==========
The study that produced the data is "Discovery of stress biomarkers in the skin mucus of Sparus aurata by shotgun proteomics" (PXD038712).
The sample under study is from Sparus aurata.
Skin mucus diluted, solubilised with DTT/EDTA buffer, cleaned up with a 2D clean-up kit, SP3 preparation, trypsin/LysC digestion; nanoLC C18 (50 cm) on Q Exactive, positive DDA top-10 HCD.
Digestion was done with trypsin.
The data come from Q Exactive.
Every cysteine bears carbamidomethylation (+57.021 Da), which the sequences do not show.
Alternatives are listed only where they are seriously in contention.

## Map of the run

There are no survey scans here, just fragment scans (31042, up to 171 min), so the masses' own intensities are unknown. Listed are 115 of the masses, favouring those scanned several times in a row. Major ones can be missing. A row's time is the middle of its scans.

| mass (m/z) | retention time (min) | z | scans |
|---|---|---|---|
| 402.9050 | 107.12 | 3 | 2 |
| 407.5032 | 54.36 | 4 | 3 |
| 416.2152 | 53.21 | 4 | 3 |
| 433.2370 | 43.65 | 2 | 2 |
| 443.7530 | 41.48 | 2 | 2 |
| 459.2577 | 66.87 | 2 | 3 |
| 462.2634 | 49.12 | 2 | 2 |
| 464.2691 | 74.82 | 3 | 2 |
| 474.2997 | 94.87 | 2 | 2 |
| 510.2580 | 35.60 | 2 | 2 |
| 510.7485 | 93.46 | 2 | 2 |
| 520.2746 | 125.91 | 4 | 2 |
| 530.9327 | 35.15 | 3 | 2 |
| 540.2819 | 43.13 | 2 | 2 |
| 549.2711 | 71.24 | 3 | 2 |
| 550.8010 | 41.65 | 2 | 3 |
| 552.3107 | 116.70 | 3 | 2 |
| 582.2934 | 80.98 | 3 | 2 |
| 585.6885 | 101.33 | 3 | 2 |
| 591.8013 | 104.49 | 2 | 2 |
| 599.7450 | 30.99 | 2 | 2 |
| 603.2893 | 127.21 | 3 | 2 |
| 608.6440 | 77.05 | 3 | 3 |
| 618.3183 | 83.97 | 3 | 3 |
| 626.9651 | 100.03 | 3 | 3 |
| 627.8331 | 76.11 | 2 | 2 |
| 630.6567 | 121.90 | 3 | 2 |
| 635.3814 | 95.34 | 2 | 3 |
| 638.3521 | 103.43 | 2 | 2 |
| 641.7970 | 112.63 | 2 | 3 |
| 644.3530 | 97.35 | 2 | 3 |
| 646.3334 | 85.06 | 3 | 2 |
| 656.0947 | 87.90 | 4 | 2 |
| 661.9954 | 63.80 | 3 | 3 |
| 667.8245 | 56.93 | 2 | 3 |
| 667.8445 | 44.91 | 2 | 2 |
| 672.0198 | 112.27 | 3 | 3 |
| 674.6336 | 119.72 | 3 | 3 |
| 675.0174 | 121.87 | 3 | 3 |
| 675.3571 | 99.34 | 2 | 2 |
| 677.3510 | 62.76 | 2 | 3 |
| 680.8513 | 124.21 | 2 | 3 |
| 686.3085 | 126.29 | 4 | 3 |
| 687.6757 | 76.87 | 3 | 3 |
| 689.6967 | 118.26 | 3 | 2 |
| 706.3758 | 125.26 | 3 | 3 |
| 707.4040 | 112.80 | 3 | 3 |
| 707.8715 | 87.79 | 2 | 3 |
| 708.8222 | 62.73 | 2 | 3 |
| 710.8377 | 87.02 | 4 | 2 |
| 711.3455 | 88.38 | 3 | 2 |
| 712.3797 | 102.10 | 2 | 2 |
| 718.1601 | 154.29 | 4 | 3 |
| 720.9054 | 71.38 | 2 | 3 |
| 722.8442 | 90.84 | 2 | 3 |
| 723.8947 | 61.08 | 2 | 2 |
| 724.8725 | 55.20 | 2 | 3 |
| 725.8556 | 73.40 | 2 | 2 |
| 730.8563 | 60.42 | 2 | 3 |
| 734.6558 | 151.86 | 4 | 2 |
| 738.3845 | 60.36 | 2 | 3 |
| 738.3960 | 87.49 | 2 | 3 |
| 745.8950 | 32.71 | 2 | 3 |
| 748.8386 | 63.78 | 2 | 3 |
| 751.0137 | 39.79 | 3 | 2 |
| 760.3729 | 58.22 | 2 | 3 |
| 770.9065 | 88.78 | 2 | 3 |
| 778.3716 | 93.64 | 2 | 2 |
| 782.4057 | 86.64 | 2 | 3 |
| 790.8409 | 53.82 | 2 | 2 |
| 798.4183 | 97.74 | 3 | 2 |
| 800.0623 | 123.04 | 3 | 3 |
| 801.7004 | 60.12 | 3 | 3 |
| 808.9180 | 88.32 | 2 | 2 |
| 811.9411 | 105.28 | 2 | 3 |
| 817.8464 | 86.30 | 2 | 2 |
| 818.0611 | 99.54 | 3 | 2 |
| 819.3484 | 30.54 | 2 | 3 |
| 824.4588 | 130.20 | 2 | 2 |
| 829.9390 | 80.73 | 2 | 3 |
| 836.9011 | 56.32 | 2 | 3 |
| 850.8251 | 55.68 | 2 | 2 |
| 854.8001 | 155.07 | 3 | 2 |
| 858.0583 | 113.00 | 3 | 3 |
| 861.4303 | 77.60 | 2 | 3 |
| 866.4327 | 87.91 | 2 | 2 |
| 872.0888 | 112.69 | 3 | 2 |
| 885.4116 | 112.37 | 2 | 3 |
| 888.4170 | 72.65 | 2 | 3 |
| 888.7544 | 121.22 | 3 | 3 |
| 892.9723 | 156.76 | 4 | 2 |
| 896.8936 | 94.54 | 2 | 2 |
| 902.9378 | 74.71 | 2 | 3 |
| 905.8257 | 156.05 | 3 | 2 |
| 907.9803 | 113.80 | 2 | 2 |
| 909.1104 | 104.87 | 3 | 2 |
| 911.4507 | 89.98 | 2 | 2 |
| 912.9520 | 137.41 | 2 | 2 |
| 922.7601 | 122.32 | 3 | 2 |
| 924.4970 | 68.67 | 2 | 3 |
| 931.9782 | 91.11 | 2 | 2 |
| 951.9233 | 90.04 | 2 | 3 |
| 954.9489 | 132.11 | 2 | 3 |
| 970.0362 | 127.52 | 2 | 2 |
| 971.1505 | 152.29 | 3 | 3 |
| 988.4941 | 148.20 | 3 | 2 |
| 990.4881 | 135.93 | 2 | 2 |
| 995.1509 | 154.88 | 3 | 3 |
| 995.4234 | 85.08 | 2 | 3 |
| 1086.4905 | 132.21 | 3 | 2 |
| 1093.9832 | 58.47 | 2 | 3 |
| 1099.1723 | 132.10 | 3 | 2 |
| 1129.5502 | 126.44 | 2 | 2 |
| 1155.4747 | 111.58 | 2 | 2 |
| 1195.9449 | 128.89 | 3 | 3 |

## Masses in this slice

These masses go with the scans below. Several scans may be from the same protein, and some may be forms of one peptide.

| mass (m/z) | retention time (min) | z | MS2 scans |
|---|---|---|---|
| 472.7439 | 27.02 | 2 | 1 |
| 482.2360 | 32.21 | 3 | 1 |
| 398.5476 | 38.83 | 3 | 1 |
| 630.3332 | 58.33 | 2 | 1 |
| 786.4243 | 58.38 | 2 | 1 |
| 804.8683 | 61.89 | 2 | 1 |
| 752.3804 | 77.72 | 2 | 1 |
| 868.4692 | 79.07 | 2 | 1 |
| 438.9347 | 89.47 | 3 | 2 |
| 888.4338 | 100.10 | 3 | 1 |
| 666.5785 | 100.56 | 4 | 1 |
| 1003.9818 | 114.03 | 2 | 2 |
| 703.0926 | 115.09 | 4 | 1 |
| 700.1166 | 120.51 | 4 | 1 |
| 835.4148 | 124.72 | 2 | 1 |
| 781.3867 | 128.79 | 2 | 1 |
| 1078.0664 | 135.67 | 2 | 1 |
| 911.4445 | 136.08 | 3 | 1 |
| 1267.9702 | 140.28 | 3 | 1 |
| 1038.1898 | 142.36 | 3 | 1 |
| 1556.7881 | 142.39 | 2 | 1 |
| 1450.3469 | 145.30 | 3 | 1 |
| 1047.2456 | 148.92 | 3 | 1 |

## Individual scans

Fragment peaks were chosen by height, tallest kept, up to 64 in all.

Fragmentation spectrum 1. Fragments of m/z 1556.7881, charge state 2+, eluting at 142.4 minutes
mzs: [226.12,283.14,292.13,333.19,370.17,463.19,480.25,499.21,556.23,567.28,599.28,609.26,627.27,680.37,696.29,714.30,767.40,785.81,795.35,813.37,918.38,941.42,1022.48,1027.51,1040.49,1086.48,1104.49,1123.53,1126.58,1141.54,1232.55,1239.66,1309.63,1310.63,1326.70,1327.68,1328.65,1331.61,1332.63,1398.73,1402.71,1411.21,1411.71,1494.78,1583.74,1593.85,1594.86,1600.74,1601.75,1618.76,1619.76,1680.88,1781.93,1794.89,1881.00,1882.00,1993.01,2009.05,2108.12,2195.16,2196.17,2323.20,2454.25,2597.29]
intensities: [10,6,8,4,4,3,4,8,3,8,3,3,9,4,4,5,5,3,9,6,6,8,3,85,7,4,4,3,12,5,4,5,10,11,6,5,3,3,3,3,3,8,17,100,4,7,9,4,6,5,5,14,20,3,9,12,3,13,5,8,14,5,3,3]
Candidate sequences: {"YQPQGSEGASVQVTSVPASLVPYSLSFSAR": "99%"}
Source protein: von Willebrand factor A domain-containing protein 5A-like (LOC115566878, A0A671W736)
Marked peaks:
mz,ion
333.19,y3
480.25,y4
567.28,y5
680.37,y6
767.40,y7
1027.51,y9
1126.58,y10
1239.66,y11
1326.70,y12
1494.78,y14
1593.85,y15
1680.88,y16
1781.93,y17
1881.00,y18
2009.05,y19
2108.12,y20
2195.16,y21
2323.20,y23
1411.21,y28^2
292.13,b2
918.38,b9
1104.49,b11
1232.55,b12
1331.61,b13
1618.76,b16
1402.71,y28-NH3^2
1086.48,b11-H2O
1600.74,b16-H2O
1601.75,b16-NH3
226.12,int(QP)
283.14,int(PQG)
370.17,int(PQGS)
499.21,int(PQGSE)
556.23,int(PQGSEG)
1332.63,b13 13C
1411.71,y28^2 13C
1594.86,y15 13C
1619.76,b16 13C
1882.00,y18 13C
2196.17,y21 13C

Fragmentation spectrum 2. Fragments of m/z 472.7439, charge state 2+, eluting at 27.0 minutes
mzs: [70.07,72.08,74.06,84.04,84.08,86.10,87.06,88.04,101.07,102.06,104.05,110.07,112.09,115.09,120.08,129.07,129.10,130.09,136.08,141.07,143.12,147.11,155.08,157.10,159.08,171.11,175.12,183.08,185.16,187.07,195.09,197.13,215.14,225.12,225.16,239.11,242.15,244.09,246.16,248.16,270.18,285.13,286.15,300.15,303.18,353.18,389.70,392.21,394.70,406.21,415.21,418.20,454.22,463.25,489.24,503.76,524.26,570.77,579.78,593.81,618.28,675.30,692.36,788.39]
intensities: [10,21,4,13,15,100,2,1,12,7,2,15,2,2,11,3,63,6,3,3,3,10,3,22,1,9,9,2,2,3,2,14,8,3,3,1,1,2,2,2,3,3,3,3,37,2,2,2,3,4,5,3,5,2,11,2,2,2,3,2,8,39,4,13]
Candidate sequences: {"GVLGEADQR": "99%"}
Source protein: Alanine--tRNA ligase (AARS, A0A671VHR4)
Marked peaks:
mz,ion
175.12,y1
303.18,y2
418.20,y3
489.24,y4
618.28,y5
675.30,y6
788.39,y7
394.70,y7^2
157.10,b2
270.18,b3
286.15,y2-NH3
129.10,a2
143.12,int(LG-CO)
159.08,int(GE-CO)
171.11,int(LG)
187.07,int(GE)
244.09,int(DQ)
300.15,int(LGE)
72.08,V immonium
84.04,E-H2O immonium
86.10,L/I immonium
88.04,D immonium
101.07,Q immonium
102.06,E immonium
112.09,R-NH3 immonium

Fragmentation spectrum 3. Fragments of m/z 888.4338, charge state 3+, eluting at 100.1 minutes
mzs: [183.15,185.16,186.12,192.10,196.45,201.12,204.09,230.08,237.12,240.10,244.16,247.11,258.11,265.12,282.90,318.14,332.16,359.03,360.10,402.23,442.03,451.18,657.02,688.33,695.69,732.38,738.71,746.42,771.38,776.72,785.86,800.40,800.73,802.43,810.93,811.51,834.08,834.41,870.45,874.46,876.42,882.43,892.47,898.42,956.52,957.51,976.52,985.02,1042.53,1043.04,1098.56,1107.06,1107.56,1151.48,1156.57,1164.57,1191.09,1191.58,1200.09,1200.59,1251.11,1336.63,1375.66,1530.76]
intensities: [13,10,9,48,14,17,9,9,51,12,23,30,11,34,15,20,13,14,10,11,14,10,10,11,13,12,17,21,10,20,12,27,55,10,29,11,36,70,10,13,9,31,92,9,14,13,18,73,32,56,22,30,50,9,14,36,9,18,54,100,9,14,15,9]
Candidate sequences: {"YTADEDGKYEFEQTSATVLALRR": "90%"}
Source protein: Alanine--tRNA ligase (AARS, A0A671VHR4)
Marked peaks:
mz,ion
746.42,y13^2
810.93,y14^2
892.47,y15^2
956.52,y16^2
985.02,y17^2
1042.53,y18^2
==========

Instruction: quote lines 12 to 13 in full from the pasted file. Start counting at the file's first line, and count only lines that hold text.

| 402.9050 | 107.12 | 3 | 2 |
| 407.5032 | 54.36 | 4 | 3 |